Trump says Bolton a ‘disaster’ on North Korea, ‘out of line’ on Venezuela

Donald Trump listens as his national security adviser John Bolton speaks at the White House in February. (Reuters/File Photo)
Updated 11 September 2019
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Trump says Bolton a ‘disaster’ on North Korea, ‘out of line’ on Venezuela

  • Trump said Bolton had made mistakes, including offending North Korea’s leader Kim Jong Un
  • “I thought he was way out of line and I think I’ve proven to be right” the president said

WASHINGTON: US President Donald Trump said on Wednesday that John Bolton, dismissed a day earlier as national security adviser, had been a “disaster” on North Korea policy, “out of line” on Venezuela, and did not get along with important administration officials.
Trump said Bolton had made mistakes, including offending North Korea’s leader Kim Jong Un by demanding that he follow a “Libyan model” and hand over all his nuclear weapons.
“We were set back very badly when John Bolton talked about the Libyan model ... what a disaster,” Trump told reporters at the White House.
“He’s using that to make a deal with North Korea? And I don’t blame Kim Jong Un for what he said after that, and he wanted nothing to do with John Bolton. And that’s not a question of being tough. That’s a question of being not smart to say something like that.”
Trump also said he disagreed with Bolton on Venezuela but offered no specifics. “I thought he was way out of line and I think I’ve proven to be right,” the president said.
Trump said Bolton, with his abrasive, hard-line approach, “wasn’t getting along with people in the administration that I consider very important.”
“John wasn’t in line with what we were doing,” he added.
Trump said he got along with Bolton and hoped they parted on good terms, but added: “Maybe we have and maybe we haven’t. I have to run the country the way we’re running the country.”
Trump had been growing more impatient with the failure to oust socialist Venezuelan President Nicolas Maduro through a US-led campaign of sanctions and diplomacy in which Bolton was a driving force.
Bolton was also a chief architect of the Trump administration’s hard-line policy on Iran.
Asked whether he would consider easing sanctions on Iran to secure a meeting with its leader President Hassan Rouhani at this month’s UN General Assembly, Trump replied: “We’ll see what happens.” Bolton had opposed such a step.
North Korea has denounced Bolton as a “war maniac” and “human scum.” Last year, it threatened to call off a first summit between Kim and Trump after Bolton suggested the Libya model of unilateral disarmament. In the past Bolton had proposed using military force to overthrow the country’s ruling dynasty.
Trump’s efforts to engage with North Korea nearly fell apart altogether in February after he followed Bolton’s advice at a second summit in Hanoi and handed Kim a piece of paper that called for the transfer of Pyongyang’s nuclear weapons and bomb fuel to the United States.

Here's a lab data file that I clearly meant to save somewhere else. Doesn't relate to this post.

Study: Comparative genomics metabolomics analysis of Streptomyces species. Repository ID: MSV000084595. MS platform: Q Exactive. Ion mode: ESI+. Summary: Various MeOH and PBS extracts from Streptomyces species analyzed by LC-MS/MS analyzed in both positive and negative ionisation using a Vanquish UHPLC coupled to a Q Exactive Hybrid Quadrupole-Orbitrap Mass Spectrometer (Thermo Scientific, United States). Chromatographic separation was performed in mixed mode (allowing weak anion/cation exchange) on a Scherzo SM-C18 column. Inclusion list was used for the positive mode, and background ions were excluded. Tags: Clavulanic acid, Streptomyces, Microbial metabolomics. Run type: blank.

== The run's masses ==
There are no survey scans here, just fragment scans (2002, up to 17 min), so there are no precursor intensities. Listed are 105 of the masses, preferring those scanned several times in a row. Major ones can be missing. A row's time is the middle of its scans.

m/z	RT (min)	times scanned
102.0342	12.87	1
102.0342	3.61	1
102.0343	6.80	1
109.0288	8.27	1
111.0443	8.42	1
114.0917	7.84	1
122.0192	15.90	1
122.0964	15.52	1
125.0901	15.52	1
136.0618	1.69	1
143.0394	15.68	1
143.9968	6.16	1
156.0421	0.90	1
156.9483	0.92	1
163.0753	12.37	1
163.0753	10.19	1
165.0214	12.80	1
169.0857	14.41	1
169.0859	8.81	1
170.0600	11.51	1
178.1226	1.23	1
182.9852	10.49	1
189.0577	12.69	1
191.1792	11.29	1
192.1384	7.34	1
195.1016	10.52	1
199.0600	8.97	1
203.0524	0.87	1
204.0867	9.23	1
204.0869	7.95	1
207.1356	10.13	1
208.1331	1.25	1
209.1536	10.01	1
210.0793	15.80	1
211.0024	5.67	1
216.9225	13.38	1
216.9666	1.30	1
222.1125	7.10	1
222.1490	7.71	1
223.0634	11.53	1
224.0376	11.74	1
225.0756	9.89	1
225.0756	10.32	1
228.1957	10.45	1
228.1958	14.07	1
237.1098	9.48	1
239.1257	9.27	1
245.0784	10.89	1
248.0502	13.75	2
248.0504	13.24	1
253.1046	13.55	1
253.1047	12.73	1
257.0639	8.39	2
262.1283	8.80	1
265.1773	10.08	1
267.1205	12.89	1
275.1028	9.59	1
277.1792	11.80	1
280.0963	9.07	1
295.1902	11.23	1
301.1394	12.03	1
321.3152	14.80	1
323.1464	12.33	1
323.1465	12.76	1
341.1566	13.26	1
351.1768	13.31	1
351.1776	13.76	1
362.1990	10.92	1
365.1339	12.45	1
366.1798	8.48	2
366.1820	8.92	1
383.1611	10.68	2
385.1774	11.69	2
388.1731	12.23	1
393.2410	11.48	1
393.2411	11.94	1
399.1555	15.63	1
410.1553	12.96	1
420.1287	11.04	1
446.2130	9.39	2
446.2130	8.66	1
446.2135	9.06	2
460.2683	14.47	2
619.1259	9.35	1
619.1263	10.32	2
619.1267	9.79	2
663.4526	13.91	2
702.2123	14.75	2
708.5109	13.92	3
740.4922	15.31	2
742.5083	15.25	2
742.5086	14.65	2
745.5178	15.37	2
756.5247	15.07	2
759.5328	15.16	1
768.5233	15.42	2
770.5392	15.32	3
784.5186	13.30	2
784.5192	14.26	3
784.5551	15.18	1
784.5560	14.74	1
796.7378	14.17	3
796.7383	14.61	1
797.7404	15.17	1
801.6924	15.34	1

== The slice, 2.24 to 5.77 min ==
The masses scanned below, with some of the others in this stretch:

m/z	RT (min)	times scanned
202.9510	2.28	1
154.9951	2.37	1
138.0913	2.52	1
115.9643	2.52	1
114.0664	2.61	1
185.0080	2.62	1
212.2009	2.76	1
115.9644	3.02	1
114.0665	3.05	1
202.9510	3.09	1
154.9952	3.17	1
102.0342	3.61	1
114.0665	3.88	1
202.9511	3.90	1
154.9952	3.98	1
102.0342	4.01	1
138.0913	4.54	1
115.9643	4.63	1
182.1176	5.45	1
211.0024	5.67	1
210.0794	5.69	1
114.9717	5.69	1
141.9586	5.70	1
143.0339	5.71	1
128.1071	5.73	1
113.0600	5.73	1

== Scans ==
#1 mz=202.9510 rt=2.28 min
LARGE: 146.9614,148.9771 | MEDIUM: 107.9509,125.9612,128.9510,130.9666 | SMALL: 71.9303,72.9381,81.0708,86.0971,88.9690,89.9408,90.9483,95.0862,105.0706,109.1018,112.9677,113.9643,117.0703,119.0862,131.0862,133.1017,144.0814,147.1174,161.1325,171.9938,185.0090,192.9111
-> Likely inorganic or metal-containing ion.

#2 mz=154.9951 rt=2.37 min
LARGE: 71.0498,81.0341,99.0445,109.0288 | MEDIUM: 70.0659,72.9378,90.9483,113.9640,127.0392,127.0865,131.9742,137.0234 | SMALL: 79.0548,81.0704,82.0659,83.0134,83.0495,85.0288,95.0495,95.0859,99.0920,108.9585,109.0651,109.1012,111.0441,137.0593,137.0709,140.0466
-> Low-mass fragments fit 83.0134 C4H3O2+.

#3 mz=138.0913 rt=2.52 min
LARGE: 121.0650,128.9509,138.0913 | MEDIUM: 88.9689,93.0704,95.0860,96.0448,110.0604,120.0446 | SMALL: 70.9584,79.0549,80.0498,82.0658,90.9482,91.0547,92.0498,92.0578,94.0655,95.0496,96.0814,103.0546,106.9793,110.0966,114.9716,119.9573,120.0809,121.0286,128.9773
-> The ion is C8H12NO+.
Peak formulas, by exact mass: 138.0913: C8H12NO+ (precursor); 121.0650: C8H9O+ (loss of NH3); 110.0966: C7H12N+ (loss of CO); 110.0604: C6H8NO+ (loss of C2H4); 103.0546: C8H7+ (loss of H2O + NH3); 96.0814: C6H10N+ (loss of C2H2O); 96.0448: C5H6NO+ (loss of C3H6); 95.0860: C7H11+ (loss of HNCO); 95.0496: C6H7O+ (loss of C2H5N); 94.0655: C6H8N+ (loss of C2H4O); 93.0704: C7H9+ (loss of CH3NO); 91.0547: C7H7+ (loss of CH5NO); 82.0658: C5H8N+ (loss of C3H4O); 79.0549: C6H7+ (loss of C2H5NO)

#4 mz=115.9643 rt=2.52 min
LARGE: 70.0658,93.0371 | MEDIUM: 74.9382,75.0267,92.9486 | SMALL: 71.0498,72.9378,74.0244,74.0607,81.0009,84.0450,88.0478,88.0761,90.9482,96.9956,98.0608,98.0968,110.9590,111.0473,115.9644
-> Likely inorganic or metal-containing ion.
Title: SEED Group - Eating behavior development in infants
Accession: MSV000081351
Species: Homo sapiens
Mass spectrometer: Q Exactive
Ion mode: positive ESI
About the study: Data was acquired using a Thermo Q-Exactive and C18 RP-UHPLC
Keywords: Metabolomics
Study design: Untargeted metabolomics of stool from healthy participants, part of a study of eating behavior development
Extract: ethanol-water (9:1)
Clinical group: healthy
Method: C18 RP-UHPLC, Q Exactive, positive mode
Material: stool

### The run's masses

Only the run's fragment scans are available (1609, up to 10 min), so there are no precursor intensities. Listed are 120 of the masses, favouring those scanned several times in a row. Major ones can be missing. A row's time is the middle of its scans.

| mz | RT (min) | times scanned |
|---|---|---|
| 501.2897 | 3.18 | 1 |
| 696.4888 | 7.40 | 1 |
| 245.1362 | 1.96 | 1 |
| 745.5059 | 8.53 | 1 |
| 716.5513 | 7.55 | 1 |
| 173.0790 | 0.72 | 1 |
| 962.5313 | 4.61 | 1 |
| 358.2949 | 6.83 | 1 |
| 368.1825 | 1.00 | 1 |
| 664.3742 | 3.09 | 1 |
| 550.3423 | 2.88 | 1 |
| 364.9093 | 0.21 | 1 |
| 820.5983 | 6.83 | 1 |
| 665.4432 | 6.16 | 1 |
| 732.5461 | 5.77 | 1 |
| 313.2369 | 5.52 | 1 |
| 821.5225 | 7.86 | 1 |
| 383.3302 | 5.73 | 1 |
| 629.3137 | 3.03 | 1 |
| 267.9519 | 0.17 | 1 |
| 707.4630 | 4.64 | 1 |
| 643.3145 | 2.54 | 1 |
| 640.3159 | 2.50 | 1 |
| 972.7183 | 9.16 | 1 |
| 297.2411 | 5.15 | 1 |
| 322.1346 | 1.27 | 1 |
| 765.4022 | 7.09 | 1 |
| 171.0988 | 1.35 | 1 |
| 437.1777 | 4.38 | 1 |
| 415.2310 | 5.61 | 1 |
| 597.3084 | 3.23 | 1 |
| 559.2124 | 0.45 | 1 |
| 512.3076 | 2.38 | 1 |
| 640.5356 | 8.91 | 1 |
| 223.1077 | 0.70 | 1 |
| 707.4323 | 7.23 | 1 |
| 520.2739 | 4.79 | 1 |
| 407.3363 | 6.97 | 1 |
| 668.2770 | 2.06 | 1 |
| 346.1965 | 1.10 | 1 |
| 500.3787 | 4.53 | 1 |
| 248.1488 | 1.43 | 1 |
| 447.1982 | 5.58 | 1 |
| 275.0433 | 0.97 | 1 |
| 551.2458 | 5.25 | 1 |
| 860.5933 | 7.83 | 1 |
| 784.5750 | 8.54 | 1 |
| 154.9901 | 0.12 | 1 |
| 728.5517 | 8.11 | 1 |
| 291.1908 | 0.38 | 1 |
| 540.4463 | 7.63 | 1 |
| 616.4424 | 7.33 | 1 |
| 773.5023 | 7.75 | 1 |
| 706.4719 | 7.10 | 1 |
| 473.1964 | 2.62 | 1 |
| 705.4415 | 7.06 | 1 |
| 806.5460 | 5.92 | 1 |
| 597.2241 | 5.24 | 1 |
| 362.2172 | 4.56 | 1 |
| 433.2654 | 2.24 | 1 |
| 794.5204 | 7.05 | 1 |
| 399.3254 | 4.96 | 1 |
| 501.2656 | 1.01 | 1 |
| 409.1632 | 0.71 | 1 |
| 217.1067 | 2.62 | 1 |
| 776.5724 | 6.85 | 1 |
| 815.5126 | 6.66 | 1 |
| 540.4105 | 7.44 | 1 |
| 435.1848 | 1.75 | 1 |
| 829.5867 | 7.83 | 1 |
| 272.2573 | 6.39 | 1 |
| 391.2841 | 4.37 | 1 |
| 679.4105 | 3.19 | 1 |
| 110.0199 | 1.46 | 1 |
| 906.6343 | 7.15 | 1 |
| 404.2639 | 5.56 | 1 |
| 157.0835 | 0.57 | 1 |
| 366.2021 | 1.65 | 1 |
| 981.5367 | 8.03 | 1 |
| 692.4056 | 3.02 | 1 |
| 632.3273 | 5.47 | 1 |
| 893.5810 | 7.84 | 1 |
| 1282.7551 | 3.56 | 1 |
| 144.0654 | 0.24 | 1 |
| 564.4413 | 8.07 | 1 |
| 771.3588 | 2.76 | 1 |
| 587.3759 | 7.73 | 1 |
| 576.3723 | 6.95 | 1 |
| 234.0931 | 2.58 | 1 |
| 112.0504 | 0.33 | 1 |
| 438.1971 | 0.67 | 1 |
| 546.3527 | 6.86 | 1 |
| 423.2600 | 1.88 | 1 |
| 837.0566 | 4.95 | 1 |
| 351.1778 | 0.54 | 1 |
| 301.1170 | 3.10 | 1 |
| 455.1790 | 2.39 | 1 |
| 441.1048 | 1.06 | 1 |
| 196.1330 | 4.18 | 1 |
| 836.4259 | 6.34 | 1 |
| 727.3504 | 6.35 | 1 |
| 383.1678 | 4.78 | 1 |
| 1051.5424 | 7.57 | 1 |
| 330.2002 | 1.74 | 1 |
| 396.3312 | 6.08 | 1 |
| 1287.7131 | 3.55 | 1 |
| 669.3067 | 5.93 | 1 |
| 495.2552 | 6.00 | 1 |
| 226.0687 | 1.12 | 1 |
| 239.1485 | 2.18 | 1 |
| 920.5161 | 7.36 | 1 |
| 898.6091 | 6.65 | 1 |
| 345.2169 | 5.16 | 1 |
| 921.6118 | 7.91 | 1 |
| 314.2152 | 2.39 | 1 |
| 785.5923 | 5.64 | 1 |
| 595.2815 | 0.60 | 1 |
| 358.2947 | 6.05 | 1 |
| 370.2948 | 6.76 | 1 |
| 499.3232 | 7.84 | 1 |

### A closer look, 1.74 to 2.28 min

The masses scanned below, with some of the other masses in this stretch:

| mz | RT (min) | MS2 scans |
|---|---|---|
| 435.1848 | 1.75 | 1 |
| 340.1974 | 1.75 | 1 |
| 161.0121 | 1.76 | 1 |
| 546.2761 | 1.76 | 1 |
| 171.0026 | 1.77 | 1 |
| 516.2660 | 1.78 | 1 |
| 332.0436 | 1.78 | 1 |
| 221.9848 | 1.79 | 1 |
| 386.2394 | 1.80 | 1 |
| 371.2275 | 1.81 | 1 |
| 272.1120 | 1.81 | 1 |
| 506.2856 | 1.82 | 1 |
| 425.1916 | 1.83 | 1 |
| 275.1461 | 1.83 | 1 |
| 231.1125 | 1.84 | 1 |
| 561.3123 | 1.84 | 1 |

Trump announced he had fired Bolton a day after North Korea signaled a new willingness to resume stalled denuclearization talks, but it then proceeded with the latest in a spate of missile test launches.
Analysts say Bolton’s removal could help US efforts to revive the talks but will not make it easier for Washington to persuade Pyongyang to give up nuclear weapons.
Washington has given no indication so far that it will soften its demand for North Korea’s ultimate denuclearization, even though with Bolton gone, the risky all-or-nothing gambit is unlikely to be repeated so bluntly.
“This change in personnel could carve out some space for new approaches or thinking about what defines success and how to achieve it,” said Jenny Town at 38 North, a Washington-based North Korea project. “Whether it actually does or whether Bolton’s view was more deeply entrenched in US thinking on this matter is yet to be seen.”


600,000 Rohingya still in Myanmar at ‘serious risk of genocide’: UN

Updated 24 min 22 sec ago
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600,000 Rohingya still in Myanmar at ‘serious risk of genocide’: UN

  • Some 740,000 Rohingya fled burning villages, bringing accounts of murder, rape and torture from Myanmar
  • UN team says the 600,000 Rohingya still inside Myanmar’s Rakhine state

YANGON: Rohingya Muslims remaining in Myanmar still face a “serious risk of genocide,” UN investigators said Monday, warning the repatriation of a million already driven from the country by the army remains “impossible.”
The fact-finding mission to Myanmar, set up by the Human Rights Council, last year branded the army operations in 2017 as “genocide” and called for the prosecution of top generals, including army chief Min Aung Hlaing.
Some 740,000 Rohingya fled burning villages, bringing accounts of murder, rape and torture over the border to sprawling refugee camps in Bangladesh, where survivors of previous waves of persecution already languish.
But in a damning report, the UN team said the 600,000 Rohingya still inside Myanmar’s Rakhine state remain in deteriorating and “deplorable” conditions.
“Myanmar continues to harbor genocidal intent and the Rohingya remain under serious risk of genocide,” the investigators said in their final report on Myanmar, due to be presented Tuesday in Geneva.
The country is “denying wrongdoing, destroying evidence, refusing to conduct effective investigations and clearing, razing, confiscating and building on land from which it displaced Rohingya,” it said.
Myanmar military spokesman Zaw Min Tun rejected the team’s findings, calling them “one-sided.”
“Instead of making biased accusations, they should go onto the ground to see the reality,” Zaw Min Tun said.